Saturday, December 14th, 2019
I was a little bummed that we didn’t get to say goodbye to Tiffany. It was nice hanging out with another hiker for a change. The Florida Trail is a lot lonelier than our first big hike on the Appalachian Trail. Fortunately I’ve got Frisbee with me the whole way through.
As I was packing up, I alerted Frisbee that there was a cop car parked next to the pavilion. We weren’t exactly supposed to be sleeping at the park, but we didn’t want to pass by the roof of the pavilion in case it rained, nor did we want to miss out on hydrating as much as possible first thing in the morning at the nearby water fountain. We packed up and wandered over to the pavilion, but no one got out of the car. I guess we were in the clear! She didn’t seem too concerned about us.
Tiffany had told us yesterday about people who had to get rescued out of Big Cypress National Preserve due to dehydration. Big Cypress is known for its swamp, but apparently we were hitting it during a drought, something that I was happy and not so happy about. He told us that there are cypress domes that we can look for if we run into an emergency situation where we needed water. I wasn’t exactly sure what a cypress dome was, but I made a mental note to look into it later.
We ate breakfast under the pavilion, then walked to the bathrooms to fill up on water at the fountain. It was time to hydrate as much as we could. There wan’t going to be any water sources for a while!
Then we crossed Highway 27 to Miami Canal Road. We saw a train pass by ahead as we walked by a port-o-potty business and a tiny run down post office with bars on the windows. It looked like whoever ran the post office also lived there. We passed a guy fishing off of the railroad bridge and heard farm equipment in the distance as we walked by fields of sugar cane.
A couple tractor trailers passed us before we turned off onto Roger Road. We took a short break by another set of railroad tracks and watched more people fishing nearby. I hope they weren’t planning on eating what they caught! I’ve heard a lot of stories from the locals about the polluted water due to the runoff from the sugar cane industry. We walked further through the fields and took an early lunch break before leaving the road and walking through tall weeds. Rain was coming. We could see the storm cloud ahead and the wind was beginning to pick up.
As we walked along the overgrown levee, the rain started. The wind made it very difficult to put on our ponchos, a purchase we recently made since the rain water pours down our backs and onto our shorts. We put the ponchos on and Frisbee suggested we put our rain jackets on overtop, which turned out to be very helpful. It gave us protection when our rain jackets soaked through and covered our butts, literally, so we wouldn’t feel like we just jumped into a swimming pool. I don’t care what anyone says, there’s no such thing as a perfect rain jacket. It either doesn’t hold up in torrential downpours or it’s so unbreathable that you’re sweating too much to render the rain jacket pointless. You’re going to get wet no matter what! We weren’t in a torrential downpour, but the layering seemed to be beneficial.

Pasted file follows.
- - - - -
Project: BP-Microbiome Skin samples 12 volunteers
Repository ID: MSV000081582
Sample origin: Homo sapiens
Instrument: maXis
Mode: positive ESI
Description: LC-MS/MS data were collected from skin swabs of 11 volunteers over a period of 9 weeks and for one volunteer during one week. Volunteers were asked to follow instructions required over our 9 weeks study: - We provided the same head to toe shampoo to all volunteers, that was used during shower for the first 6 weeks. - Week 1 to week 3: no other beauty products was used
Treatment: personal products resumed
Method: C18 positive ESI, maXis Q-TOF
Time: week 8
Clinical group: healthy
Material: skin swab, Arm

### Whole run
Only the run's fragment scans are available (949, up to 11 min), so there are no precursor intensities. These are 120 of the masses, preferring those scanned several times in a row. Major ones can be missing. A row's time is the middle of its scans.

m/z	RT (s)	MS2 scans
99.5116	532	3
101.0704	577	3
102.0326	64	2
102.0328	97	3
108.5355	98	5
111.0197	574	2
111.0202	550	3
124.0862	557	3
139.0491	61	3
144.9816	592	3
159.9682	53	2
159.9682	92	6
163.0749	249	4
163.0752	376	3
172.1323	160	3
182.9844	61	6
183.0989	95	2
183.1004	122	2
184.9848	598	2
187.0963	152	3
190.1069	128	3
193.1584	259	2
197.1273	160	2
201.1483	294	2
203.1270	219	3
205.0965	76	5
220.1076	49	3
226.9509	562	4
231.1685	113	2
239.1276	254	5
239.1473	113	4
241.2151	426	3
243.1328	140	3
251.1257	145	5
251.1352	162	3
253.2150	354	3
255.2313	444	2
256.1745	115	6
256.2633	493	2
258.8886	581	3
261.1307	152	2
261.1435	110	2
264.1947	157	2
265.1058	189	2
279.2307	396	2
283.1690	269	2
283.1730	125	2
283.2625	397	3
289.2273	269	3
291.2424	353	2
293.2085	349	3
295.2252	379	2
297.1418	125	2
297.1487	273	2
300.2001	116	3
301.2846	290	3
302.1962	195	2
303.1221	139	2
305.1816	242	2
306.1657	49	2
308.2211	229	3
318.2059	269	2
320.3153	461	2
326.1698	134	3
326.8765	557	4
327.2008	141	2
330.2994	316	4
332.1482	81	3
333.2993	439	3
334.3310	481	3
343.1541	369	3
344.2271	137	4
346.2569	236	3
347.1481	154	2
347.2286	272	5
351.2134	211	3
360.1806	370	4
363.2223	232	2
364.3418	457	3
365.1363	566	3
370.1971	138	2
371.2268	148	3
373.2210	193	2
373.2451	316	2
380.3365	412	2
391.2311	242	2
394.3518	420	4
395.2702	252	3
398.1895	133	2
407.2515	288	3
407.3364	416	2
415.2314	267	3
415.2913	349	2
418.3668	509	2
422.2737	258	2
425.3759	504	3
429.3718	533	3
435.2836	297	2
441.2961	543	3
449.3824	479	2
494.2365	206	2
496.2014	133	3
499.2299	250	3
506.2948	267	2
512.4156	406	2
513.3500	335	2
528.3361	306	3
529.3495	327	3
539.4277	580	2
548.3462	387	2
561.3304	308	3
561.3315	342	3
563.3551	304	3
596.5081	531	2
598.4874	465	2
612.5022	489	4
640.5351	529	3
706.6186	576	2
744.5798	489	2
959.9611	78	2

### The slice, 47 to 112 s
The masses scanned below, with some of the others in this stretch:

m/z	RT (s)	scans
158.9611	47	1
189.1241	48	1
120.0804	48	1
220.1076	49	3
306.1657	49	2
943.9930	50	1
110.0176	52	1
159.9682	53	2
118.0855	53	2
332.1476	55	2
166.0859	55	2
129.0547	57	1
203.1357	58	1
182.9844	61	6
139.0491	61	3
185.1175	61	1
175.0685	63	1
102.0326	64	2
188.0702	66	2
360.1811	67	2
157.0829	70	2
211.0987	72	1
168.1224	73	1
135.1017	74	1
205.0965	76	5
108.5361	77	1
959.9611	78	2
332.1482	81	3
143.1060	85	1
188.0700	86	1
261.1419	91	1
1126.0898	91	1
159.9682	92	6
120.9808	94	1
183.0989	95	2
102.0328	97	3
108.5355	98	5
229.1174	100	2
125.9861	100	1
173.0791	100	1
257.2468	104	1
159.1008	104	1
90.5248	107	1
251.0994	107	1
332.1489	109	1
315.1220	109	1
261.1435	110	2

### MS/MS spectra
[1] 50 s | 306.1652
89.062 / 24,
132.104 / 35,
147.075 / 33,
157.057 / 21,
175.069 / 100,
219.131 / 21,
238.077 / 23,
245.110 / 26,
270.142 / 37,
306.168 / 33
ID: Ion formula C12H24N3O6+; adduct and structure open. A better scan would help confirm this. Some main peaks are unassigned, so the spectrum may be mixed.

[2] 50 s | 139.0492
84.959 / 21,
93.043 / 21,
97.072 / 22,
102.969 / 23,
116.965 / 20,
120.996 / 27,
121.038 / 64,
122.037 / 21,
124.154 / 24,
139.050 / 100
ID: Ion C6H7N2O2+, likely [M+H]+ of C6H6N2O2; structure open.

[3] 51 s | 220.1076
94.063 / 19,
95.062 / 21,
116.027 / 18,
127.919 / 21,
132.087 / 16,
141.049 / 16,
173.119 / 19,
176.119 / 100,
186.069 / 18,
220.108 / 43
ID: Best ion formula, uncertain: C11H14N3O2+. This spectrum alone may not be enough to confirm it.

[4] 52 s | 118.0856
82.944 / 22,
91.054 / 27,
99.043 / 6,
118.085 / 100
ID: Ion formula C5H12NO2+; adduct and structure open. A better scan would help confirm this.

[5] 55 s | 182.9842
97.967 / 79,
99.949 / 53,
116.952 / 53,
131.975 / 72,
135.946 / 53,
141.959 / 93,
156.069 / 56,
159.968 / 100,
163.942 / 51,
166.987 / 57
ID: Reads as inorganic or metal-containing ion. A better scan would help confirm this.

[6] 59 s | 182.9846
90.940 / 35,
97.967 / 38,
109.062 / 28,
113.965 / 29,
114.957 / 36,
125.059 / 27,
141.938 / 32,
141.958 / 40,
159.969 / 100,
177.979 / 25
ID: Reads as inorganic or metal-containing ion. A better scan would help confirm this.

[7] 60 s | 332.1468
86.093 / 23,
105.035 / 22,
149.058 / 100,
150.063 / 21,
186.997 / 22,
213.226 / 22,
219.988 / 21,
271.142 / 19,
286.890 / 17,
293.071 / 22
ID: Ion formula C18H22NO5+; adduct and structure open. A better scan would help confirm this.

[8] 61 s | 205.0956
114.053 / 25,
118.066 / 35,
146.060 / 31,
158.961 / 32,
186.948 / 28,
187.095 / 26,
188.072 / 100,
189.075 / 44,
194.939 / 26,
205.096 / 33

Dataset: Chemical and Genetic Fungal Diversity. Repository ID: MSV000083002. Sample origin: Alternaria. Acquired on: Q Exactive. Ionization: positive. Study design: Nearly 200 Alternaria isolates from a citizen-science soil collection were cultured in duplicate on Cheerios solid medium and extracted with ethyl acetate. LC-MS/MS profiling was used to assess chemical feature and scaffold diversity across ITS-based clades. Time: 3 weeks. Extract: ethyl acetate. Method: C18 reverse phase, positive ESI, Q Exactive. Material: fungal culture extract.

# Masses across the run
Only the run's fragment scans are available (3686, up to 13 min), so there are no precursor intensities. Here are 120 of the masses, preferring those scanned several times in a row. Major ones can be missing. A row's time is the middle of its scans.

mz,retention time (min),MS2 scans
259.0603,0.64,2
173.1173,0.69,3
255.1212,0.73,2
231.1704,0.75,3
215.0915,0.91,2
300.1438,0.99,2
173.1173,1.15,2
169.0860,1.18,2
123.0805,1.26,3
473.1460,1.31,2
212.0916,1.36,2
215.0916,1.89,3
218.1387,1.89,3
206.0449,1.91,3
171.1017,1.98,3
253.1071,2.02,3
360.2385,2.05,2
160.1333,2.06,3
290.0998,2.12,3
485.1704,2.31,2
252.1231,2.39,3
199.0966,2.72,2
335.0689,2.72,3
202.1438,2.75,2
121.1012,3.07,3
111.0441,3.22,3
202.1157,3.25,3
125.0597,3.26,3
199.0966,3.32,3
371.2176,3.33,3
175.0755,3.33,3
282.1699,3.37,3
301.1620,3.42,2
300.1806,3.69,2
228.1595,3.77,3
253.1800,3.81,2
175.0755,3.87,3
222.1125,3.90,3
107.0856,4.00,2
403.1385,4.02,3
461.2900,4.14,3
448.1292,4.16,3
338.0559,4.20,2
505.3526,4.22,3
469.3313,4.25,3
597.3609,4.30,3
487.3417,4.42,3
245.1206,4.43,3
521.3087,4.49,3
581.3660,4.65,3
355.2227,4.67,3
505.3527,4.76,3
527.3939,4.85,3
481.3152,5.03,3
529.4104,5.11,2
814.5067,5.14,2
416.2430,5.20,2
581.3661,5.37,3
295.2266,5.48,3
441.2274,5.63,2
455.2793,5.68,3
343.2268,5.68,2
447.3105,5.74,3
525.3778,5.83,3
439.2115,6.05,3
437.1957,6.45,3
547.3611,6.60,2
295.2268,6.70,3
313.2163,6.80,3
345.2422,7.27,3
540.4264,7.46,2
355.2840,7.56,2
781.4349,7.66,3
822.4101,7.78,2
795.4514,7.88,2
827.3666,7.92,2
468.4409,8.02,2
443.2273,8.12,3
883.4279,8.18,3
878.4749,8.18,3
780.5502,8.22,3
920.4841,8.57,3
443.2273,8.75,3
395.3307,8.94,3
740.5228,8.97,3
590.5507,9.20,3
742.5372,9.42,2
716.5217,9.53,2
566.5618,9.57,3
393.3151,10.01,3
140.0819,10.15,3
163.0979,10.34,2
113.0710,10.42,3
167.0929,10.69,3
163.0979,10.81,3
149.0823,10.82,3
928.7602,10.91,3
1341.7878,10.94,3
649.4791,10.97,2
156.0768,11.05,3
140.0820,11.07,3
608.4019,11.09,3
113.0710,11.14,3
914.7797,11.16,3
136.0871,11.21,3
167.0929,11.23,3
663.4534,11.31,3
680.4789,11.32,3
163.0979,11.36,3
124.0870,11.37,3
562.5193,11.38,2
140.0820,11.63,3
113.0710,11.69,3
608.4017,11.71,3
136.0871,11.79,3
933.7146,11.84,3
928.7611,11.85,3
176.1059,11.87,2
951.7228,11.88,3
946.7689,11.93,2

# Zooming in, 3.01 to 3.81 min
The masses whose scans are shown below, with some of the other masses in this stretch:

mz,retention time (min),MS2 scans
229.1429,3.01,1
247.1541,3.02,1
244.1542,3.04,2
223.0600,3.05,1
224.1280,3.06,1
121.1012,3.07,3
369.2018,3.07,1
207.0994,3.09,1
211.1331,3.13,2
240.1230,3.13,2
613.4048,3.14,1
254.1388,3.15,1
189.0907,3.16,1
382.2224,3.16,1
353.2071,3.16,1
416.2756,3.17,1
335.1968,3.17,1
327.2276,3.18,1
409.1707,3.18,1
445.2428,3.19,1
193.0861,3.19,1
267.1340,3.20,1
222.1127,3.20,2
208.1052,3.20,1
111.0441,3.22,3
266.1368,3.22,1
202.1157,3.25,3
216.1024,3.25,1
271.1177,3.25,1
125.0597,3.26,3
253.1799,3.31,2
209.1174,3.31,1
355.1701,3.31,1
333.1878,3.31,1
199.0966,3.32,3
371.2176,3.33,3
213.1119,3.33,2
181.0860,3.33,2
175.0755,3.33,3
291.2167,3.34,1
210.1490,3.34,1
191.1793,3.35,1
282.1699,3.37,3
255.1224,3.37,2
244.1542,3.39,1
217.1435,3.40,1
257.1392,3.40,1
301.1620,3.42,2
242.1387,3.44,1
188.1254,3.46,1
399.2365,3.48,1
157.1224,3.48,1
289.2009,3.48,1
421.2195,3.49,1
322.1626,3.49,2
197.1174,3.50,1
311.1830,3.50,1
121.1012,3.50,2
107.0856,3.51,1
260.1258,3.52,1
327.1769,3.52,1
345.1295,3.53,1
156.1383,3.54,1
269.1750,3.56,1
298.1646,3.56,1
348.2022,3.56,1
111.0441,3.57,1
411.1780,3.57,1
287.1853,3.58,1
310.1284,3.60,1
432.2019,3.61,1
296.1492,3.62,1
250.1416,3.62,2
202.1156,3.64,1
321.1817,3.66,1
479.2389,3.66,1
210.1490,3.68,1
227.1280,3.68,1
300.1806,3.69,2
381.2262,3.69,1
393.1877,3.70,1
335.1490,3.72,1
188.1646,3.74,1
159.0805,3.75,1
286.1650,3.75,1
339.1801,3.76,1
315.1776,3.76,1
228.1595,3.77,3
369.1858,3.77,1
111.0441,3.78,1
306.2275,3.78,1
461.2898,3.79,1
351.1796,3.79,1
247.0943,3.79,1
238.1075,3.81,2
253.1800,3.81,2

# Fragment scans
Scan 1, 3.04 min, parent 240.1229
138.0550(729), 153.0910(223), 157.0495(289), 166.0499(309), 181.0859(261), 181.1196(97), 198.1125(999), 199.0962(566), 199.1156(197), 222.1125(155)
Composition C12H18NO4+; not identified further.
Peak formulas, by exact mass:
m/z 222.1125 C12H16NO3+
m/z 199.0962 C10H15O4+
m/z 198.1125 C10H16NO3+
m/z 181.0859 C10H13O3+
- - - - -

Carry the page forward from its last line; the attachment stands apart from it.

The rain didn’t last long, but the misery continued as we were stabbed by sharp seeds that blanketed our socks. I was in a sour mood. We decided to take a break at the wayside at County Road 835 ahead.
As we approached the area, we saw a car backed up to the gate and two people walking down the ravine and back to their trunk. As we got closer, we realized that they were dropping off water caches down the hill. We were all excited to meet one another, although I think we were more thrilled to see them! We had a real dry stretch ahead and they gave us the opportunity to hydrate! They also shared some snack with us, some “Christmas cake” and a soft pretzel.
Their names were Lotta who’s from Sweden, and Ari from Boca Raton, Florida, although he used to be a Marylander like us. They both had hiked through Big Cypress and decided to drop water caches for other hikers after they found themselves dehydrated on their way through. Ari was doing a section of the Florida Trail and Lotta is doing the whole thing. She told us that she was going to meet up and hike with Tiffany the rest of the way through. We just met Tiffany yesterday and didn’t get a chance to say goodbye, but she said she’d relay the message for us. They had more caches to drop and we had more hiking to do, so we thanked them for their generosity and went our separate ways.
We continue along the levee and waved to cars as they drove by on the road below us. When we took a short break to eat at a pull off next to the sugar cane field, we’d see Lotta and Ari again on their way back. They handed us a bottle of coconut water before they left us.
There was a nice sunset to enjoy before we continued hiking into the night. We would see the occasional glow of gator eyes in the water below, of rabbit eyes as they hopped ahead of us, and that of the fireflies that surrounded us.
We eventually arrived at camp at the STA (Stormwater Treatment Area) 5/6 parking area. There was a pit toilet there, and we discovered that another hiker had locked himself inside one of them for the night. As much as we hated to mosquitoes and all of the bird poop that covered the picnic tables under the pavilion, the remaining bathroom was too dirty to sleep in. We brushed the bird poop aside, and hoped that we didn’t get droppings on us in the middle of the night. The guy hiding in the toilet was too scared of us to come out and say hello, so we set up our bivies and fell asleep.
28.8 miles (46.3 km)
Jump Ahead to Return to the Florida Trail: Chapter 26
Jump Back to Return to the Florida Trail: Chapter 24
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